Wednesday, January 2, 2008

For Ann Arbor restaurateur, a long-term commitment

Winning a stare down with adversity, restaurant owner Rob Terbush plans to stay in Michigan for the long haul.

In 2006, when sales fell by 55 percent, some expected his Holiday's restaurant to close, but Terbush hung on. Now in his 11th year of business, the 34-year-old Michigan native sustains a long-term vision for his restaurant on Ann Arbor's busy West Stadium Boulevard.

"Our whole goal all along has been to become a long-term staple and buy the property," Terbush said.

Serving breakfast, lunch and dinner at prices families can afford in the current tight economy, Terbush focuses on quality, atmosphere and service to set Holiday's apart from the competition.

"We fall into the category of fast casual. We cook meals to order, so people are willing to slow down for an extra five or 10 minutes for something fresh and hot," he said. He trains new hires in his "ABCD" program -- Above and Beyond the Call of Duty. "People can satisfy their hunger at a lot of restaurants, so we work to create a warm atmosphere with personalized service and attention." He estimates that about 200 other restaurants in Washtenaw County offer similar fare at similar prices.

He strives to balance consistency with novelty to keep regulars coming back while also attracting new customers. "Regulars order 'the usual,' even though they are interested in new things," he said. But bringing in more customers doesn't necessarily add up to increased revenues. Terbush says that customer spending has been flat since 2004 and attributes that to the economy. "We did have growth in the number of people per day. But the average spending dropped and our net dollars went down," he said.

Terbush's experience is consistent with assessments by the Michigan Restaurant Association, which recently forecast 3.2 percent growth for Michigan restaurant sales in 2008 - the slowest of any state. Most states see annual restaurant sales grow by 5 to 7 percent, according to Andy Deloney, vice president of public affairs with the Michigan Restaurant Association.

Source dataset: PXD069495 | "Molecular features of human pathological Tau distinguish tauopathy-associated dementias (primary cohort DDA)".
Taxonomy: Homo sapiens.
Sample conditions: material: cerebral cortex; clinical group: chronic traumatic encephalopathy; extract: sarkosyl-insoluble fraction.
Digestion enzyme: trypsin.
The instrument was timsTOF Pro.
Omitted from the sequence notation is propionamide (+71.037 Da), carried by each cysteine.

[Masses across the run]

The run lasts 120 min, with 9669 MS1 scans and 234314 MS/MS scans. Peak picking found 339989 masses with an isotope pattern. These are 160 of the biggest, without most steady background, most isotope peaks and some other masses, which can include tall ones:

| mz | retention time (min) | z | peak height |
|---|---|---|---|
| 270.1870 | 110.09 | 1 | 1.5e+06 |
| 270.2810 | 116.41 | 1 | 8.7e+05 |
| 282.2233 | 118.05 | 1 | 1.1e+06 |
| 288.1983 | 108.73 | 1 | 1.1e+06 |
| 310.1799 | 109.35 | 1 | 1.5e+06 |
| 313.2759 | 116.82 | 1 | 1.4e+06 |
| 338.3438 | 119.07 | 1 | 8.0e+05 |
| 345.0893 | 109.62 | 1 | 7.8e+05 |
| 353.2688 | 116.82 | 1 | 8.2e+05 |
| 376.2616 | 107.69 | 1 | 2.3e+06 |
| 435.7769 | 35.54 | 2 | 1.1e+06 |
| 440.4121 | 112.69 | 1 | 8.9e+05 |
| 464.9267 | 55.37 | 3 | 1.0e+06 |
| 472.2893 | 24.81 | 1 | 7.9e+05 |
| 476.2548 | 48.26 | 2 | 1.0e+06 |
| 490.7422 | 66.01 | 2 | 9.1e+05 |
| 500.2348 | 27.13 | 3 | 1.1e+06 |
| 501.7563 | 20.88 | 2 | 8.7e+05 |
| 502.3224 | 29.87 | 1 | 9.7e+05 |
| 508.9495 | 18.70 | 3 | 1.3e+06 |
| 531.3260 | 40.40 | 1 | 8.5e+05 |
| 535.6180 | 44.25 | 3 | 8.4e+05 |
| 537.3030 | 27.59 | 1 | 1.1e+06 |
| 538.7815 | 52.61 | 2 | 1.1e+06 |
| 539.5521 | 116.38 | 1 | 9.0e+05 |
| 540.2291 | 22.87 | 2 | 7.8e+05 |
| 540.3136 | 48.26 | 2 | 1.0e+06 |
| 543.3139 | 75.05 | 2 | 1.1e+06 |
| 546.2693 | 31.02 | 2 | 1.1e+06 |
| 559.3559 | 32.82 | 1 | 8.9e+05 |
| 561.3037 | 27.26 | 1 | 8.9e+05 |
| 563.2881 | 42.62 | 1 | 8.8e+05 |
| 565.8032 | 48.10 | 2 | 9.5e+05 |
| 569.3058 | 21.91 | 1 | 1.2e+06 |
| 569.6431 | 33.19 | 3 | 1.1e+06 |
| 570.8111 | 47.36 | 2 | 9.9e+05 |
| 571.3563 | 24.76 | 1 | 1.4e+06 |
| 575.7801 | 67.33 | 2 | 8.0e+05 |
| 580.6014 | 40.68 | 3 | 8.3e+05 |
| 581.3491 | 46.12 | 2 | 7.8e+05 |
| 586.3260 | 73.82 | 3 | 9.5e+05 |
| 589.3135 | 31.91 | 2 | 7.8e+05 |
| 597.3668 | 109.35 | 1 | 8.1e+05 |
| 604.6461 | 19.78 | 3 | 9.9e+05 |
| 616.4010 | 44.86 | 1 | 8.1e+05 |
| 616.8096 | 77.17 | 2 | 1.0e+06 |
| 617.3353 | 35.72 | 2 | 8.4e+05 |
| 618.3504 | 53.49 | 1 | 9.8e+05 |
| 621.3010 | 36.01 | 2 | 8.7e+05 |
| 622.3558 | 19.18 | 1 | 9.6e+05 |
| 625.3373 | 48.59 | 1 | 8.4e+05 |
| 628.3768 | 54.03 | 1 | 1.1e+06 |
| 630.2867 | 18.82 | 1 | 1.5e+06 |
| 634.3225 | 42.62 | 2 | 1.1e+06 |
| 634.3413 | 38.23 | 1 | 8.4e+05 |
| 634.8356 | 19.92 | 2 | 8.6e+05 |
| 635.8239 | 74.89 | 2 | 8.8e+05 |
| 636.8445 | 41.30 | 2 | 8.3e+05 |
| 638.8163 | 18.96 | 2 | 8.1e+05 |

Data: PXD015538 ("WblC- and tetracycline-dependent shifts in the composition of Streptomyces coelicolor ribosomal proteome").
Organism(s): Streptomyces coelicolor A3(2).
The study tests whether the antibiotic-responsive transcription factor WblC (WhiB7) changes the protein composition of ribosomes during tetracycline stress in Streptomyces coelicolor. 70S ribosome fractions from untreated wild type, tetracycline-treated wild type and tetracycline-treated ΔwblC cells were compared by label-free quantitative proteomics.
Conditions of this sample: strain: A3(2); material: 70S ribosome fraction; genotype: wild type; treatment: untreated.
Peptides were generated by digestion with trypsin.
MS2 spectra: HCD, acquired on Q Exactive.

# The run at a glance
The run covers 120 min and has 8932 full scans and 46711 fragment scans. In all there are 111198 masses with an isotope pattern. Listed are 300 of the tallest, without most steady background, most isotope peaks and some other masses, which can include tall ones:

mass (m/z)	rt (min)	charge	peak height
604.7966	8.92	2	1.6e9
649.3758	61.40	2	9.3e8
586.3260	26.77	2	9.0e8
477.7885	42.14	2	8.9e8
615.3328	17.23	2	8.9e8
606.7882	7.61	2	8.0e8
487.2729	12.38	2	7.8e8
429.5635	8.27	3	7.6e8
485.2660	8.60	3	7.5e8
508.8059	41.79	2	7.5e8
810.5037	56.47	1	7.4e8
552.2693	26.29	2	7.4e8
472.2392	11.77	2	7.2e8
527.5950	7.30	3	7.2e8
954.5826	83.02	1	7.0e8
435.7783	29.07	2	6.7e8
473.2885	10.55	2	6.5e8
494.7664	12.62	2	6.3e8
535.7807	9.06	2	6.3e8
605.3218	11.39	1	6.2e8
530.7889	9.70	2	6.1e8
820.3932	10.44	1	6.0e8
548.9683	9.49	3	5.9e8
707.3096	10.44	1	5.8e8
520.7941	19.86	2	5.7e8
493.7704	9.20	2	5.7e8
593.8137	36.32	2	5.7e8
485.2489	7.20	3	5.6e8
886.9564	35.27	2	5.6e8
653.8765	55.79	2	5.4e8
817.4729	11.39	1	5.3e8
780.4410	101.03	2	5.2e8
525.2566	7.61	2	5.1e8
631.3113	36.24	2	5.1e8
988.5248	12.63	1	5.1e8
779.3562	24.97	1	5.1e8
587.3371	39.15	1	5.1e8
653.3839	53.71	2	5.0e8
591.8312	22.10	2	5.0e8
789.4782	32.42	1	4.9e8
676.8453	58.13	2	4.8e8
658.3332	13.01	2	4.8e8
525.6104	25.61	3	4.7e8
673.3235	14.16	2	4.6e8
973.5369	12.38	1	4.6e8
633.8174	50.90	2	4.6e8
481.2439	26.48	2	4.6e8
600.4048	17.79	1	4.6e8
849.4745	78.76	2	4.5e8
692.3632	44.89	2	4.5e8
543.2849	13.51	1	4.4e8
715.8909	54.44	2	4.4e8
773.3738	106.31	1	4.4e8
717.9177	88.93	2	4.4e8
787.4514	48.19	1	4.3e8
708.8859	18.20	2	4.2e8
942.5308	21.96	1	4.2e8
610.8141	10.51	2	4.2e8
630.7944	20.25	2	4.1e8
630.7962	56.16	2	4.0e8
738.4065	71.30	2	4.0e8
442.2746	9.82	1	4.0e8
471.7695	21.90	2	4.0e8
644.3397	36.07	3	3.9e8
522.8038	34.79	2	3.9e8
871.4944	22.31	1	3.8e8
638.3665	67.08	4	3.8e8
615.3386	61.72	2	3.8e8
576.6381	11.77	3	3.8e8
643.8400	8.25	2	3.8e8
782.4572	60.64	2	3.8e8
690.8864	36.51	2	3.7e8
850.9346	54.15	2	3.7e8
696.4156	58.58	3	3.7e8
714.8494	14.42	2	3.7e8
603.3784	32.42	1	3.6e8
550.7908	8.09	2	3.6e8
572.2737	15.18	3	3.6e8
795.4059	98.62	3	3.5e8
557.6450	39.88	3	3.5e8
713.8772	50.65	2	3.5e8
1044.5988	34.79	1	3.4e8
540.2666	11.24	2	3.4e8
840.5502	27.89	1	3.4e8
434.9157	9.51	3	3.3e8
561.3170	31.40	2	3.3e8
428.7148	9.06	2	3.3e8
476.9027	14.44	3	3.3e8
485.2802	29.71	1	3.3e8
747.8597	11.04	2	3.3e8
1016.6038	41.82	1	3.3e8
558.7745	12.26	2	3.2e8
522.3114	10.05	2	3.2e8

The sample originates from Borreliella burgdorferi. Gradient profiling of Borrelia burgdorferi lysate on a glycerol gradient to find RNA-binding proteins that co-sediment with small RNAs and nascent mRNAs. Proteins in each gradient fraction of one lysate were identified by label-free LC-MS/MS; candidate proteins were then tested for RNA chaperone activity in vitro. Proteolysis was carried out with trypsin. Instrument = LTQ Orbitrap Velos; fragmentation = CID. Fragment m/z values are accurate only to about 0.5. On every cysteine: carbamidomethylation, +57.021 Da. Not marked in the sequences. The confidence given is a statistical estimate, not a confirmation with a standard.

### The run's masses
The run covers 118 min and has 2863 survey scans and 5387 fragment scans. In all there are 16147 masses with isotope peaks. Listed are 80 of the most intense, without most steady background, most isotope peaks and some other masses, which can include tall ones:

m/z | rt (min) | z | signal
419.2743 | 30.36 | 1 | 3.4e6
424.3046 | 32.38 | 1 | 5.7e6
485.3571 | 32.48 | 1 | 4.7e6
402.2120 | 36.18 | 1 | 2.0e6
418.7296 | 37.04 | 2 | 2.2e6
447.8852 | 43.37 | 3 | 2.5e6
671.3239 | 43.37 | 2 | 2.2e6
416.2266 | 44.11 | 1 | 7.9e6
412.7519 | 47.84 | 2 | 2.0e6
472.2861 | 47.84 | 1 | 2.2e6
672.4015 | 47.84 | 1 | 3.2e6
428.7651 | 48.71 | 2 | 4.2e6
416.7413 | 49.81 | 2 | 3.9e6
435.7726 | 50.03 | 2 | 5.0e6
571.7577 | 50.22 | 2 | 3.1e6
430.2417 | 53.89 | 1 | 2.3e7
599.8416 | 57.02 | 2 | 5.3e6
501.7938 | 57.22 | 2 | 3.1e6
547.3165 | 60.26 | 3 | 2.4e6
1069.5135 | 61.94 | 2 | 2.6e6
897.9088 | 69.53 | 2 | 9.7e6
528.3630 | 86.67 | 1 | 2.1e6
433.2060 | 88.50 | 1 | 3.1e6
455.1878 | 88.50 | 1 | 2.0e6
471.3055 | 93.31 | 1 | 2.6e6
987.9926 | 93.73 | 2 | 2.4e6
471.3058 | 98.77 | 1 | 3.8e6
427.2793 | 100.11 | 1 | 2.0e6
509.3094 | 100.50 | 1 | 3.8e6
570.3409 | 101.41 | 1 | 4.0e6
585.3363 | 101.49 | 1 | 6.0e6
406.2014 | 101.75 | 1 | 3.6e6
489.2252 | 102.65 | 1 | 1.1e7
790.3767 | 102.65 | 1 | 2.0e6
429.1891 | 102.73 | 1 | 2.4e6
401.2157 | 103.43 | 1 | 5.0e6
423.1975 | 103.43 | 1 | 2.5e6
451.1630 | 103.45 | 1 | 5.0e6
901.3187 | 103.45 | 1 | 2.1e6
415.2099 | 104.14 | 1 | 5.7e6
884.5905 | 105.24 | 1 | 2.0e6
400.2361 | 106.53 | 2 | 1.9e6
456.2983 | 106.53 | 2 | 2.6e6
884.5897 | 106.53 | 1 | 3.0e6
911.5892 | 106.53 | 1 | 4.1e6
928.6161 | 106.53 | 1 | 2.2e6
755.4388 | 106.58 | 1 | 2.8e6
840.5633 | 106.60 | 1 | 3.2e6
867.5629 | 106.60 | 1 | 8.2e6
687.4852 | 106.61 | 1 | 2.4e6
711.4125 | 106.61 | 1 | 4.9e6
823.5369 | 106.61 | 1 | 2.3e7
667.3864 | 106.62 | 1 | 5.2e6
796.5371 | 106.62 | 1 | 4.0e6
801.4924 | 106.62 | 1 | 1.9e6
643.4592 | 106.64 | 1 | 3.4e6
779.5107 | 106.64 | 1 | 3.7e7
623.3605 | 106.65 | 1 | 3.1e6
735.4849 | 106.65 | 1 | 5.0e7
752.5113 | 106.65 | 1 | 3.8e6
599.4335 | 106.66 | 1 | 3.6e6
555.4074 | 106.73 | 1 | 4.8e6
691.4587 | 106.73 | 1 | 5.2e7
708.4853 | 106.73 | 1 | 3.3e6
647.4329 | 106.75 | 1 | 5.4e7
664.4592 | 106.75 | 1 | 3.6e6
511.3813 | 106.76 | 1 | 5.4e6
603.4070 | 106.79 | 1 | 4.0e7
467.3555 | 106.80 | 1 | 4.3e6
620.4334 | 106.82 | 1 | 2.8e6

The biggest challenge for Terbush came in 2006 when a road construction project lasting nearly two years stalled business. Customers had difficulty just pulling into the parking lot and by the end of the project sales were down 55 percent. Expecting business to slow during the road project, Terbush had timed a major exterior building renovation to coincide with the road construction. Although he knew business would decline during construction, he was caught off guard by just how much. With access to credit lines and other financing, Terbush made it through.

Plans for further renovation have been put on hold until the business can stabilize from financing the downturn of 2006. Eventually Terbush wants to renovate the interior, add a patio, obtain a liquor license and purchase the building.

In the meantime, he says people are simply spending less even in Ann Arbor, which has been sheltered from the worst of the state's economic problems. "They don't buy drinks; they have water. They don't order appetizers or desserts," he said. Working within the slim profit margins of the food service industry, Terbush soon will be raising prices to balance customers' lower spending with ever-increasing overhead costs. "The new menus are at the printer."

In spite of the difficult economy, Terbush plans to stay in Michigan, growing his business and raising his three children. "I don't think I would live anywhere but Michigan," he said. "We have the Great Lakes, the Upper Peninsula, beautiful state lands, skiing, good fishing, a decent prevailing wage, and a high quality of life."

Terbush's secret to making it in Michigan is facing difficulty head on and balancing personal life and work. Leave work at work. Slow down and appreciate what you have. Get perspective.

"There are people not doing what you do, not earning what you earn and they're living just fine. You just have to step back, see what is and live."